This led us to identify some other ways you are facilitating your staff in stealing from you. Each of these circumstances are avoidable by simply implementing small changes in your process. Thus, you are protecting your business from bad staff behavior and protecting your staff from their worst urges to do bad.
1. You aren’t reviewing the receipts at checkout from servers and bartenders.
As the previous example shows, this is an area of exposure that can’t be underestimated. Given that 80% or your transactions are done via credit card, it’s a worthy enterprise to verify the math and payment on each transaction. You will be ahead of possible chargeback situations and can prove to your team that this is a serious issue which you are focusing on daily. You don’t need to check every time, but you need to prove to your team that you ARE checking.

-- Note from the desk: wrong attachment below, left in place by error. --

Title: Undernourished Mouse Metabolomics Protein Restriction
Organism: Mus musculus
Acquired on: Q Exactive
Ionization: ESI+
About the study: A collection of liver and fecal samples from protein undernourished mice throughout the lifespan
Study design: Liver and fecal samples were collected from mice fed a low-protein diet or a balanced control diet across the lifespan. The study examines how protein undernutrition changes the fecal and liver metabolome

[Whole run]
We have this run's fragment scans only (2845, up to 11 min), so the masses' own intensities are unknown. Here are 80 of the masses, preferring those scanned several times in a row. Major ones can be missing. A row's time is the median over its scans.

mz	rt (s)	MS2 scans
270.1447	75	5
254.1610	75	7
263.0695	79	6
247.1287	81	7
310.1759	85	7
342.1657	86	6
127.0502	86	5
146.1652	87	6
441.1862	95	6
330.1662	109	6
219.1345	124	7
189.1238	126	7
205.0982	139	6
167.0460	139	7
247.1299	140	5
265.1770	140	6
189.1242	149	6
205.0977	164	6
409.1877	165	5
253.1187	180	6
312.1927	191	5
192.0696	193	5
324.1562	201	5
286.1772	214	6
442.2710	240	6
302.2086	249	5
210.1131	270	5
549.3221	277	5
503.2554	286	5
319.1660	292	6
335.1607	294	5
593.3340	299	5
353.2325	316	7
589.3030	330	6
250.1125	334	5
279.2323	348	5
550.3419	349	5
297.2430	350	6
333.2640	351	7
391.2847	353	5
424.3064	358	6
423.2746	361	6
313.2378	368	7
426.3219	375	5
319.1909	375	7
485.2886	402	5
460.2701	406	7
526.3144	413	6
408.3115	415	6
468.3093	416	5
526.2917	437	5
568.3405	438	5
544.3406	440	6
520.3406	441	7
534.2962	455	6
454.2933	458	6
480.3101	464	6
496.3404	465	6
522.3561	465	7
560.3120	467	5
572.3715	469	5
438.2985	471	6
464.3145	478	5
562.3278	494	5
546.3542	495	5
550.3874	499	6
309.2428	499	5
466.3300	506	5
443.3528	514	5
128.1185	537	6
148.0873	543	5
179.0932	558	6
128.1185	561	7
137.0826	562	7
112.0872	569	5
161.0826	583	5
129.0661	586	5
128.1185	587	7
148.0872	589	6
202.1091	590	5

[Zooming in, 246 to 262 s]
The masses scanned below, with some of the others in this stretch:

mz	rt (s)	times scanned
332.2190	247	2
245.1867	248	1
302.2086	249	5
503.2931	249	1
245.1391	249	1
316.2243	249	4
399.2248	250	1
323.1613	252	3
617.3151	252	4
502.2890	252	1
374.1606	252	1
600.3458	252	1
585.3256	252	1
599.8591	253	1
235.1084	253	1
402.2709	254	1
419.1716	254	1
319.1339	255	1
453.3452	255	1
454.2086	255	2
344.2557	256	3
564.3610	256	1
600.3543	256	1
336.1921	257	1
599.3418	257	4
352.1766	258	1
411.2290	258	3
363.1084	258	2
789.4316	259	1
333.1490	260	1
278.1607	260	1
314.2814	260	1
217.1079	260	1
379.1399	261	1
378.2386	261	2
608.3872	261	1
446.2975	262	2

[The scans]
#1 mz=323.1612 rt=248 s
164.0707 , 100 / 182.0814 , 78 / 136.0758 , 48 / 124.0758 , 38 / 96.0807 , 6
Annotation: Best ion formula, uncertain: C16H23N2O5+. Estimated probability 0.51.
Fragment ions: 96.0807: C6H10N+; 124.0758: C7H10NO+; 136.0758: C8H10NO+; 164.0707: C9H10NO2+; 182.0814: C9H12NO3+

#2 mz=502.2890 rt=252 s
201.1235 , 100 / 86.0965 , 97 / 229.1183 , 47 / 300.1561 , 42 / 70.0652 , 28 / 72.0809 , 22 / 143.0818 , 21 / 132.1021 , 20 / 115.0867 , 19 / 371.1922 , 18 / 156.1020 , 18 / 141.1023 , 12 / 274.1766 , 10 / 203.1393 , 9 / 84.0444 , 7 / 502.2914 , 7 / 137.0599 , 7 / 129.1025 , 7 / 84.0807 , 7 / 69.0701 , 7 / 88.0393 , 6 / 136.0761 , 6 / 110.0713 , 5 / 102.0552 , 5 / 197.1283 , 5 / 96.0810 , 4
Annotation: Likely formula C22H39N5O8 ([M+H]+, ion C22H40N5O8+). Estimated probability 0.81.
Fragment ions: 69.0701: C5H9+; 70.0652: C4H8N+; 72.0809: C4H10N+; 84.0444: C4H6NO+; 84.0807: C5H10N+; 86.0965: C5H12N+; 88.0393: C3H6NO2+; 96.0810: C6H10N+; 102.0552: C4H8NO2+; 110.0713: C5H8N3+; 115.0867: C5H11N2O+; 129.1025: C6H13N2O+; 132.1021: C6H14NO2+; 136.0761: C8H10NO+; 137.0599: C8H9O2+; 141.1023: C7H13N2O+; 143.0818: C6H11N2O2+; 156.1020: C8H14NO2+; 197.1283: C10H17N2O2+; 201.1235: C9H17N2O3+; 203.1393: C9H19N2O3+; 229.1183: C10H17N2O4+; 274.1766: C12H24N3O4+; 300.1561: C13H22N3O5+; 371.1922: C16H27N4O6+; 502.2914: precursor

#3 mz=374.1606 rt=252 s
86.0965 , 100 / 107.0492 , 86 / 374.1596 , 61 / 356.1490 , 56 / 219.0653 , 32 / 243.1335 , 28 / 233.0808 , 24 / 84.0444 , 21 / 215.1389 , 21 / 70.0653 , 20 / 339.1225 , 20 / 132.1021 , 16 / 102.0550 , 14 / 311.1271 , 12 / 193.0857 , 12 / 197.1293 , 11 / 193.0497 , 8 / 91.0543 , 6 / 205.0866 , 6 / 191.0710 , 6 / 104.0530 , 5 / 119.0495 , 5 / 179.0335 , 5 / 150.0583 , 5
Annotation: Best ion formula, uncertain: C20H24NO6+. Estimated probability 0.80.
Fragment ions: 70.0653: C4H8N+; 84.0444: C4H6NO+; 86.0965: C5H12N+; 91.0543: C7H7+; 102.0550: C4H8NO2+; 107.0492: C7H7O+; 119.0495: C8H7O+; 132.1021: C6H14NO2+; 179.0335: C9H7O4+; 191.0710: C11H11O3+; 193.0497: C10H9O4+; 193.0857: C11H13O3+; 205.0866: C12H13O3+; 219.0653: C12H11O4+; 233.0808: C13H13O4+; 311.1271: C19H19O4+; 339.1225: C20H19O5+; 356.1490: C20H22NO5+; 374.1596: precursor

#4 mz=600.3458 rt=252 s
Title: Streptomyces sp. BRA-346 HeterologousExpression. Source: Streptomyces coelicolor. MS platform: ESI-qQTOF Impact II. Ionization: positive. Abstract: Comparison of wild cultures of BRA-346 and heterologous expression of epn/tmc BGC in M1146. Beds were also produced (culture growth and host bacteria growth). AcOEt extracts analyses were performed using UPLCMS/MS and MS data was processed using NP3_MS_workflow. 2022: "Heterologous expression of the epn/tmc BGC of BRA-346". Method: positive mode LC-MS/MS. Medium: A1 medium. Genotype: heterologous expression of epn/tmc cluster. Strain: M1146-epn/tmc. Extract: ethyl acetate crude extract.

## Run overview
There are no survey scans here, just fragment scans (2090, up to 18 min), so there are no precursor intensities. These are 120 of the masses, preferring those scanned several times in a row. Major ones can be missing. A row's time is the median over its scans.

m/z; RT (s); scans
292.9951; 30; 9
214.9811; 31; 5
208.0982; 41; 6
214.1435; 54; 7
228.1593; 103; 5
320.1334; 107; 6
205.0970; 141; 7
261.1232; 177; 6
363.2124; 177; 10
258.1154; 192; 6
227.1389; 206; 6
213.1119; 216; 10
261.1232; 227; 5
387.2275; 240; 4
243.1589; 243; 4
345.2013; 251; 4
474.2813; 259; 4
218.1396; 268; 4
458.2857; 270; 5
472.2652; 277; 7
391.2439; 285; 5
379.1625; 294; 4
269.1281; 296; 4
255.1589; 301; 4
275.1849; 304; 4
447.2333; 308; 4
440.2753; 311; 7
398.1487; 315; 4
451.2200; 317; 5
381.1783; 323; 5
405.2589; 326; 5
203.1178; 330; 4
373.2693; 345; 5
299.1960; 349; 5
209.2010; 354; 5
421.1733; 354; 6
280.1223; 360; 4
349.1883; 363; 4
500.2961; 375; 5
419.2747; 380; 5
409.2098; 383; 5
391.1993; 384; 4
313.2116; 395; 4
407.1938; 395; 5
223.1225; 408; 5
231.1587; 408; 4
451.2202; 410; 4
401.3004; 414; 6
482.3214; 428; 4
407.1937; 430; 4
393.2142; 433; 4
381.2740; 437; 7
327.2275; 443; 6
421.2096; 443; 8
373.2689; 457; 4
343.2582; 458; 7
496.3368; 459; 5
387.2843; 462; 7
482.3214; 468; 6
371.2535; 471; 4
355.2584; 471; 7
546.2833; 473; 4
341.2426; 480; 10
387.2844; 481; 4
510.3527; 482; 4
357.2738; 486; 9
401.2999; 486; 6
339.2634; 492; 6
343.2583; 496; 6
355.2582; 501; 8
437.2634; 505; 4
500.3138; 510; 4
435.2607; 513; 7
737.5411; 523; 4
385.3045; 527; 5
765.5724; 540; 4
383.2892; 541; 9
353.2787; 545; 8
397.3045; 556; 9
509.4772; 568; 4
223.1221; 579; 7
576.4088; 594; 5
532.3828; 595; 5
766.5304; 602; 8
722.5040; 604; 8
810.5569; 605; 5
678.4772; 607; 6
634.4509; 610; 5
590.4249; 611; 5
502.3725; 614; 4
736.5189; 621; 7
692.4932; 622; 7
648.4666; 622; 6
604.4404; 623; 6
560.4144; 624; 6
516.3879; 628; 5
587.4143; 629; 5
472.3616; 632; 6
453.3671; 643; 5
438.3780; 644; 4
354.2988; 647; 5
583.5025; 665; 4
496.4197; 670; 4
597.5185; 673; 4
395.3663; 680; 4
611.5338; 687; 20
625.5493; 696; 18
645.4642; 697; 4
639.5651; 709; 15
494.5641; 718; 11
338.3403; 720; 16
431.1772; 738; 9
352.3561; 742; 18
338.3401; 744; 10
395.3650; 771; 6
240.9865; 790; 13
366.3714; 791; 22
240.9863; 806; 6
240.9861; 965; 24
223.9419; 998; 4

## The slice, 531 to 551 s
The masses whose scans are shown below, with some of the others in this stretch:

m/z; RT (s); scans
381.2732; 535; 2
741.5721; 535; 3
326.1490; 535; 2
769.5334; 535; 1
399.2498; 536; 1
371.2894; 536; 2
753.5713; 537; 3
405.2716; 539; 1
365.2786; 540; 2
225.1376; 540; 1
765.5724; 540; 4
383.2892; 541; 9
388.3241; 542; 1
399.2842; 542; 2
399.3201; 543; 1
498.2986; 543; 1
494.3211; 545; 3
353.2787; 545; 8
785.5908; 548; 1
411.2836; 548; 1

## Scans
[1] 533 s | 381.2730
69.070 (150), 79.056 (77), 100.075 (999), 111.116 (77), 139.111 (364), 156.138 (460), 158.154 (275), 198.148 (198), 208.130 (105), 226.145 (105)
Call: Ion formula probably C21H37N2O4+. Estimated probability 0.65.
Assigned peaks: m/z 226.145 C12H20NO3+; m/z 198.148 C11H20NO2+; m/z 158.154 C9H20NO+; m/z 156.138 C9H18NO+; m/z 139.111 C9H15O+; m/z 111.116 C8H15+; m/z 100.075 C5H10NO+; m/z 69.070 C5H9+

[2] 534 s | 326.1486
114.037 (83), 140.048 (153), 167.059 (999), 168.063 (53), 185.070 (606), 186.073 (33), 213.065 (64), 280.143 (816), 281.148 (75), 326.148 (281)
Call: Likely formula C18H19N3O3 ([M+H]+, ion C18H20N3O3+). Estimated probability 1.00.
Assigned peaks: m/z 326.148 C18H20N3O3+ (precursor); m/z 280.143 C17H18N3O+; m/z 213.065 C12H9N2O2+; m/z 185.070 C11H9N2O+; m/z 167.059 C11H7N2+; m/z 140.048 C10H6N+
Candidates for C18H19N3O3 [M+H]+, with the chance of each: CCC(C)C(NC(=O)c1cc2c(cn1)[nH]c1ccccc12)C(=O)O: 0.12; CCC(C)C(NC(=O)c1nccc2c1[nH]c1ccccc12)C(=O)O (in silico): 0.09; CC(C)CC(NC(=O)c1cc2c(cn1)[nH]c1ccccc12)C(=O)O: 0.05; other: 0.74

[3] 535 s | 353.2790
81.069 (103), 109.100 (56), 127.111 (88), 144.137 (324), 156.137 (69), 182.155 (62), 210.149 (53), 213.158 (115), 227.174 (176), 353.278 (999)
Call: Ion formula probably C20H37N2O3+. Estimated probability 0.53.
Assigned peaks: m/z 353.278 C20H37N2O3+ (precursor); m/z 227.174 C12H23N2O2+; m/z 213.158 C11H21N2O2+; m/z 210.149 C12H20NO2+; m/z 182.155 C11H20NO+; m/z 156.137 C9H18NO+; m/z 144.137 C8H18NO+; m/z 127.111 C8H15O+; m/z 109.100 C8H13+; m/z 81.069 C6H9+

Another potential fix is implementing mobile wallet payments and/or EMV devices for tableside payment. This will ensure the guest controls their card and the final check total. Certainly, it will eliminate a point of exposure with a simple adoption of technology.
2. You aren’t locking your valuable inventory
The old adage, “locks were made to keep honest people honest” applies so well to our industry. If you are serving expensive wines or high cost cuts of meat and fish, then you are exposed to theft. Lobster tails don’t take up a lot of space and an uncut cryovaced filet can fit in the average backpack. By putting these items, along with your liquor and high end wine, behind a locked door, you simultaneously protect your inventory and your staff from the temptation to steal it.